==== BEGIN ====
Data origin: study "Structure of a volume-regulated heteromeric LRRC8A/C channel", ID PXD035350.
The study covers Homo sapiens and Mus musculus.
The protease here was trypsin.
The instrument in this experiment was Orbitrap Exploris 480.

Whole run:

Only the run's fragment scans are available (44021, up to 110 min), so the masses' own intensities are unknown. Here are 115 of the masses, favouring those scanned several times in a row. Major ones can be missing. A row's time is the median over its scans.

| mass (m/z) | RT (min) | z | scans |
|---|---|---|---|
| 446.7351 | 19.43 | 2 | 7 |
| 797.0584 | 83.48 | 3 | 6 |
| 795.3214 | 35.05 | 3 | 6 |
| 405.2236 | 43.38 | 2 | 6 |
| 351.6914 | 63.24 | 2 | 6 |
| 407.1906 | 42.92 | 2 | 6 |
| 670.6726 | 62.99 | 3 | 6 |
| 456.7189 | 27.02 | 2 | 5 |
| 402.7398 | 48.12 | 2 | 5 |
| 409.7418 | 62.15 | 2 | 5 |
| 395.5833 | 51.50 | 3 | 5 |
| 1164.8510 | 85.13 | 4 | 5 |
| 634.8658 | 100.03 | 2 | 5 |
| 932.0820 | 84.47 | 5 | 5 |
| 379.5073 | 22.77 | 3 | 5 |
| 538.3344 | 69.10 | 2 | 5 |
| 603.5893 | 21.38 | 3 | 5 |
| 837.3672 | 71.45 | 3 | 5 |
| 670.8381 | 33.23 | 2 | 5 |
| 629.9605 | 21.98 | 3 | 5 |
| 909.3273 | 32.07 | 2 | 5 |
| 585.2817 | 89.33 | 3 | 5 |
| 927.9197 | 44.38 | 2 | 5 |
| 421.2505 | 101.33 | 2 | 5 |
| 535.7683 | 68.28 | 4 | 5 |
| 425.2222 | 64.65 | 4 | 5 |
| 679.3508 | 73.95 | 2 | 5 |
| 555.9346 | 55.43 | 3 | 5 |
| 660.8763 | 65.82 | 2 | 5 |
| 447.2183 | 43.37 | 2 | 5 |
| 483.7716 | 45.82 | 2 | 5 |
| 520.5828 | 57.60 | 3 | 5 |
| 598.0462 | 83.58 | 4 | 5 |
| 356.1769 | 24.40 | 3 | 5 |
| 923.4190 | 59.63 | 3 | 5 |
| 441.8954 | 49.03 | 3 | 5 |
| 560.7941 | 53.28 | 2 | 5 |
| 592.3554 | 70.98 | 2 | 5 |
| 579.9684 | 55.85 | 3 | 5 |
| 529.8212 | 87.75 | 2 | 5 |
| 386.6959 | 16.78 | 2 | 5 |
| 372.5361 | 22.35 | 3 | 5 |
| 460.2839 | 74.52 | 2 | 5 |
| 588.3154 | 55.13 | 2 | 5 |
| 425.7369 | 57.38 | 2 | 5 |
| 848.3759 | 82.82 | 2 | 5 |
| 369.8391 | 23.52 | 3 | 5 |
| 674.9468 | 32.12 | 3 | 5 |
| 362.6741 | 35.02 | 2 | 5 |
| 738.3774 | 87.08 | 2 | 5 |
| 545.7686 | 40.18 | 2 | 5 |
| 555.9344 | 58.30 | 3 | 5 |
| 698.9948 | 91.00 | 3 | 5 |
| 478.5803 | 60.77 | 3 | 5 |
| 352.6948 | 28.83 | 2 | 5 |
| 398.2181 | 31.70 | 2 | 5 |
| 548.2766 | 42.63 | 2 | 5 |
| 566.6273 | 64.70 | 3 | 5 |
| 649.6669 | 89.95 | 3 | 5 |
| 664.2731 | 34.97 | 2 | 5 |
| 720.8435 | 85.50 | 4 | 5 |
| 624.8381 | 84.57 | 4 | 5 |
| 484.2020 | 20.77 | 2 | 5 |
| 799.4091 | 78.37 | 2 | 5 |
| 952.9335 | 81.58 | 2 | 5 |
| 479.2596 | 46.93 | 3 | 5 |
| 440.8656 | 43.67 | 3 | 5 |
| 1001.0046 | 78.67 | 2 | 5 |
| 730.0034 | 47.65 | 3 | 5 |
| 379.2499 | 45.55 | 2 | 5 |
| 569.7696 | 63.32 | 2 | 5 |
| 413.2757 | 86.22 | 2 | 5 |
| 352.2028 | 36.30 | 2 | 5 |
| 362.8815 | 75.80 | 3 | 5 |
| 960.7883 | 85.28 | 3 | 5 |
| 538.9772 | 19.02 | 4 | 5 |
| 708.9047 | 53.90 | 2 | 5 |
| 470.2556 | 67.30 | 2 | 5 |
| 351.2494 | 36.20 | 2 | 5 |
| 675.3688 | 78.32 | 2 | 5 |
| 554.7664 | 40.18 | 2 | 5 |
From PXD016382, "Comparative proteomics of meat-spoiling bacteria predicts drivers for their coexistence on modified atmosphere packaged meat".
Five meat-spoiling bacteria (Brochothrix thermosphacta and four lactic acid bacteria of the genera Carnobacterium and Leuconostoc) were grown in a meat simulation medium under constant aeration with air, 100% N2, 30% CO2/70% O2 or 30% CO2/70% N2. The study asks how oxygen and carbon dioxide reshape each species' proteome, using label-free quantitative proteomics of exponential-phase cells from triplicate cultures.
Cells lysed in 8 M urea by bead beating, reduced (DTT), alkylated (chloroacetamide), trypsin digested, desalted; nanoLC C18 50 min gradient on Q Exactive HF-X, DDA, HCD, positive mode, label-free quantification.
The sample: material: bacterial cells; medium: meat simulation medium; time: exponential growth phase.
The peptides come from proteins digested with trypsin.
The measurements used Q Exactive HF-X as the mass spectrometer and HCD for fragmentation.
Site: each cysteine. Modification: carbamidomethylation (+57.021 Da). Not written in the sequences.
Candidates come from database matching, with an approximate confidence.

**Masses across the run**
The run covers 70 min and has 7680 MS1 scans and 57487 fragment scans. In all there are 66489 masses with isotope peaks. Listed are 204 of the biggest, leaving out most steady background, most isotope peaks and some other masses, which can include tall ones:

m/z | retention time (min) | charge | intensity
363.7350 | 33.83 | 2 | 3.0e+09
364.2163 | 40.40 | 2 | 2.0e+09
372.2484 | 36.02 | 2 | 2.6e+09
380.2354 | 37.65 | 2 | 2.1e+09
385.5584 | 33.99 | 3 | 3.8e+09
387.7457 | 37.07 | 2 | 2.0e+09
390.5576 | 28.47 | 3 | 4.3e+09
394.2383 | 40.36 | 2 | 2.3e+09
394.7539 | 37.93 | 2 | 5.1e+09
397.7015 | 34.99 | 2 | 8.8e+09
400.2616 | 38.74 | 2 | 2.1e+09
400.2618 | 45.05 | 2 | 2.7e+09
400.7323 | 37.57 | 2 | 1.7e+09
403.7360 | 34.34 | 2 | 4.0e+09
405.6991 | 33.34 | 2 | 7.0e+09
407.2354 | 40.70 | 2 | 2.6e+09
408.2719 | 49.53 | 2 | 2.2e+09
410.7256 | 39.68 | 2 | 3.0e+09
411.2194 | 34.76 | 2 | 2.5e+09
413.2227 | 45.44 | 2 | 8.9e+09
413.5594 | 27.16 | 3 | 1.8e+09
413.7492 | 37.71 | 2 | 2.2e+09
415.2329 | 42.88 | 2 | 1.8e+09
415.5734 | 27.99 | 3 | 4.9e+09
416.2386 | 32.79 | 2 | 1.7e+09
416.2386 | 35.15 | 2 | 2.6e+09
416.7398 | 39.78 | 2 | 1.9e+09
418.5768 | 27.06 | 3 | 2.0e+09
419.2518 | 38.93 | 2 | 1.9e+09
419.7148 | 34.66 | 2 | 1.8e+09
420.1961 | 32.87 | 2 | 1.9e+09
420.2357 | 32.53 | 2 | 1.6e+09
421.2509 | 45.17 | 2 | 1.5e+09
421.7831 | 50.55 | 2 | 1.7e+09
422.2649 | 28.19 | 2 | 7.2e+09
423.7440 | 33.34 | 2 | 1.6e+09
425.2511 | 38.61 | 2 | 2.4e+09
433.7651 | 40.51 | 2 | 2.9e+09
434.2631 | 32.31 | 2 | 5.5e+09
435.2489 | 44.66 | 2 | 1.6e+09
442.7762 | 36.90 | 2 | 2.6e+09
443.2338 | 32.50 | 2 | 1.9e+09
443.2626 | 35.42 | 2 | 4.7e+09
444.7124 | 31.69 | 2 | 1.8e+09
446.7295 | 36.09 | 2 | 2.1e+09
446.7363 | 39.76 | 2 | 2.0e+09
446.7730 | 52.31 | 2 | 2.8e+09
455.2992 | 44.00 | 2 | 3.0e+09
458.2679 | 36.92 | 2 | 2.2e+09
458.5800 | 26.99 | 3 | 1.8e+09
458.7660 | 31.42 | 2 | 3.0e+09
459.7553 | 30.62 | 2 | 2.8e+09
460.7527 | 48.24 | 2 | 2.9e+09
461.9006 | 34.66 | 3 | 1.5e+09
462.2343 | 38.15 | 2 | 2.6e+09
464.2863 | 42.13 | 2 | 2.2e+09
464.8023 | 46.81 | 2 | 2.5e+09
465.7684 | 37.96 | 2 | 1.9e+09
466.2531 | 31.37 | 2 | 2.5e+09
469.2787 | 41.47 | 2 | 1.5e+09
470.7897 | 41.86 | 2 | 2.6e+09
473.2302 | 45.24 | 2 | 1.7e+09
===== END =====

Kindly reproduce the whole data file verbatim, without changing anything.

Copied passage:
Data origin: study "Structure of a volume-regulated heteromeric LRRC8A/C channel", ID PXD035350.
The study covers Homo sapiens and Mus musculus.
The protease here was trypsin.
The instrument in this experiment was Orbitrap Exploris 480.

Whole run:

Only the run's fragment scans are available (44021, up to 110 min), so the masses' own intensities are unknown. Here are 115 of the masses, favouring those scanned several times in a row. Major ones can be missing. A row's time is the median over its scans.

| mass (m/z) | RT (min) | z | scans |
|---|---|---|---|
| 446.7351 | 19.43 | 2 | 7 |
| 797.0584 | 83.48 | 3 | 6 |
| 795.3214 | 35.05 | 3 | 6 |
| 405.2236 | 43.38 | 2 | 6 |
| 351.6914 | 63.24 | 2 | 6 |
| 407.1906 | 42.92 | 2 | 6 |
| 670.6726 | 62.99 | 3 | 6 |
| 456.7189 | 27.02 | 2 | 5 |
| 402.7398 | 48.12 | 2 | 5 |
| 409.7418 | 62.15 | 2 | 5 |
| 395.5833 | 51.50 | 3 | 5 |
| 1164.8510 | 85.13 | 4 | 5 |
| 634.8658 | 100.03 | 2 | 5 |
| 932.0820 | 84.47 | 5 | 5 |
| 379.5073 | 22.77 | 3 | 5 |
| 538.3344 | 69.10 | 2 | 5 |
| 603.5893 | 21.38 | 3 | 5 |
| 837.3672 | 71.45 | 3 | 5 |
| 670.8381 | 33.23 | 2 | 5 |
| 629.9605 | 21.98 | 3 | 5 |
| 909.3273 | 32.07 | 2 | 5 |
| 585.2817 | 89.33 | 3 | 5 |
| 927.9197 | 44.38 | 2 | 5 |
| 421.2505 | 101.33 | 2 | 5 |
| 535.7683 | 68.28 | 4 | 5 |
| 425.2222 | 64.65 | 4 | 5 |
| 679.3508 | 73.95 | 2 | 5 |
| 555.9346 | 55.43 | 3 | 5 |
| 660.8763 | 65.82 | 2 | 5 |
| 447.2183 | 43.37 | 2 | 5 |
| 483.7716 | 45.82 | 2 | 5 |
| 520.5828 | 57.60 | 3 | 5 |
| 598.0462 | 83.58 | 4 | 5 |
| 356.1769 | 24.40 | 3 | 5 |
| 923.4190 | 59.63 | 3 | 5 |
| 441.8954 | 49.03 | 3 | 5 |
| 560.7941 | 53.28 | 2 | 5 |
| 592.3554 | 70.98 | 2 | 5 |
| 579.9684 | 55.85 | 3 | 5 |
| 529.8212 | 87.75 | 2 | 5 |
| 386.6959 | 16.78 | 2 | 5 |
| 372.5361 | 22.35 | 3 | 5 |
| 460.2839 | 74.52 | 2 | 5 |
| 588.3154 | 55.13 | 2 | 5 |
| 425.7369 | 57.38 | 2 | 5 |
| 848.3759 | 82.82 | 2 | 5 |
| 369.8391 | 23.52 | 3 | 5 |
| 674.9468 | 32.12 | 3 | 5 |
| 362.6741 | 35.02 | 2 | 5 |
| 738.3774 | 87.08 | 2 | 5 |
| 545.7686 | 40.18 | 2 | 5 |
| 555.9344 | 58.30 | 3 | 5 |
| 698.9948 | 91.00 | 3 | 5 |
| 478.5803 | 60.77 | 3 | 5 |
| 352.6948 | 28.83 | 2 | 5 |
| 398.2181 | 31.70 | 2 | 5 |
| 548.2766 | 42.63 | 2 | 5 |
| 566.6273 | 64.70 | 3 | 5 |
| 649.6669 | 89.95 | 3 | 5 |
| 664.2731 | 34.97 | 2 | 5 |
| 720.8435 | 85.50 | 4 | 5 |
| 624.8381 | 84.57 | 4 | 5 |
| 484.2020 | 20.77 | 2 | 5 |
| 799.4091 | 78.37 | 2 | 5 |
| 952.9335 | 81.58 | 2 | 5 |
| 479.2596 | 46.93 | 3 | 5 |
| 440.8656 | 43.67 | 3 | 5 |
| 1001.0046 | 78.67 | 2 | 5 |
| 730.0034 | 47.65 | 3 | 5 |
| 379.2499 | 45.55 | 2 | 5 |
| 569.7696 | 63.32 | 2 | 5 |
| 413.2757 | 86.22 | 2 | 5 |
| 352.2028 | 36.30 | 2 | 5 |
| 362.8815 | 75.80 | 3 | 5 |
| 960.7883 | 85.28 | 3 | 5 |
| 538.9772 | 19.02 | 4 | 5 |
| 708.9047 | 53.90 | 2 | 5 |
| 470.2556 | 67.30 | 2 | 5 |
| 351.2494 | 36.20 | 2 | 5 |
| 675.3688 | 78.32 | 2 | 5 |
| 554.7664 | 40.18 | 2 | 5 |
From PXD016382, "Comparative proteomics of meat-spoiling bacteria predicts drivers for their coexistence on modified atmosphere packaged meat".
Five meat-spoiling bacteria (Brochothrix thermosphacta and four lactic acid bacteria of the genera Carnobacterium and Leuconostoc) were grown in a meat simulation medium under constant aeration with air, 100% N2, 30% CO2/70% O2 or 30% CO2/70% N2. The study asks how oxygen and carbon dioxide reshape each species' proteome, using label-free quantitative proteomics of exponential-phase cells from triplicate cultures.
Cells lysed in 8 M urea by bead beating, reduced (DTT), alkylated (chloroacetamide), trypsin digested, desalted; nanoLC C18 50 min gradient on Q Exactive HF-X, DDA, HCD, positive mode, label-free quantification.
The sample: material: bacterial cells; medium: meat simulation medium; time: exponential growth phase.
The peptides come from proteins digested with trypsin.
The measurements used Q Exactive HF-X as the mass spectrometer and HCD for fragmentation.
Site: each cysteine. Modification: carbamidomethylation (+57.021 Da). Not written in the sequences.
Candidates come from database matching, with an approximate confidence.

**Masses across the run**
The run covers 70 min and has 7680 MS1 scans and 57487 fragment scans. In all there are 66489 masses with isotope peaks. Listed are 204 of the biggest, leaving out most steady background, most isotope peaks and some other masses, which can include tall ones:

m/z | retention time (min) | charge | intensity
363.7350 | 33.83 | 2 | 3.0e+09
364.2163 | 40.40 | 2 | 2.0e+09
372.2484 | 36.02 | 2 | 2.6e+09
380.2354 | 37.65 | 2 | 2.1e+09
385.5584 | 33.99 | 3 | 3.8e+09
387.7457 | 37.07 | 2 | 2.0e+09
390.5576 | 28.47 | 3 | 4.3e+09
394.2383 | 40.36 | 2 | 2.3e+09
394.7539 | 37.93 | 2 | 5.1e+09
397.7015 | 34.99 | 2 | 8.8e+09
400.2616 | 38.74 | 2 | 2.1e+09
400.2618 | 45.05 | 2 | 2.7e+09
400.7323 | 37.57 | 2 | 1.7e+09
403.7360 | 34.34 | 2 | 4.0e+09
405.6991 | 33.34 | 2 | 7.0e+09
407.2354 | 40.70 | 2 | 2.6e+09
408.2719 | 49.53 | 2 | 2.2e+09
410.7256 | 39.68 | 2 | 3.0e+09
411.2194 | 34.76 | 2 | 2.5e+09
413.2227 | 45.44 | 2 | 8.9e+09
413.5594 | 27.16 | 3 | 1.8e+09
413.7492 | 37.71 | 2 | 2.2e+09
415.2329 | 42.88 | 2 | 1.8e+09
415.5734 | 27.99 | 3 | 4.9e+09
416.2386 | 32.79 | 2 | 1.7e+09
416.2386 | 35.15 | 2 | 2.6e+09
416.7398 | 39.78 | 2 | 1.9e+09
418.5768 | 27.06 | 3 | 2.0e+09
419.2518 | 38.93 | 2 | 1.9e+09
419.7148 | 34.66 | 2 | 1.8e+09
420.1961 | 32.87 | 2 | 1.9e+09
420.2357 | 32.53 | 2 | 1.6e+09
421.2509 | 45.17 | 2 | 1.5e+09
421.7831 | 50.55 | 2 | 1.7e+09
422.2649 | 28.19 | 2 | 7.2e+09
423.7440 | 33.34 | 2 | 1.6e+09
425.2511 | 38.61 | 2 | 2.4e+09
433.7651 | 40.51 | 2 | 2.9e+09
434.2631 | 32.31 | 2 | 5.5e+09
435.2489 | 44.66 | 2 | 1.6e+09
442.7762 | 36.90 | 2 | 2.6e+09
443.2338 | 32.50 | 2 | 1.9e+09
443.2626 | 35.42 | 2 | 4.7e+09
444.7124 | 31.69 | 2 | 1.8e+09
446.7295 | 36.09 | 2 | 2.1e+09
446.7363 | 39.76 | 2 | 2.0e+09
446.7730 | 52.31 | 2 | 2.8e+09
455.2992 | 44.00 | 2 | 3.0e+09
458.2679 | 36.92 | 2 | 2.2e+09
458.5800 | 26.99 | 3 | 1.8e+09
458.7660 | 31.42 | 2 | 3.0e+09
459.7553 | 30.62 | 2 | 2.8e+09
460.7527 | 48.24 | 2 | 2.9e+09
461.9006 | 34.66 | 3 | 1.5e+09
462.2343 | 38.15 | 2 | 2.6e+09
464.2863 | 42.13 | 2 | 2.2e+09
464.8023 | 46.81 | 2 | 2.5e+09
465.7684 | 37.96 | 2 | 1.9e+09
466.2531 | 31.37 | 2 | 2.5e+09
469.2787 | 41.47 | 2 | 1.5e+09
470.7897 | 41.86 | 2 | 2.6e+09
473.2302 | 45.24 | 2 | 1.7e+09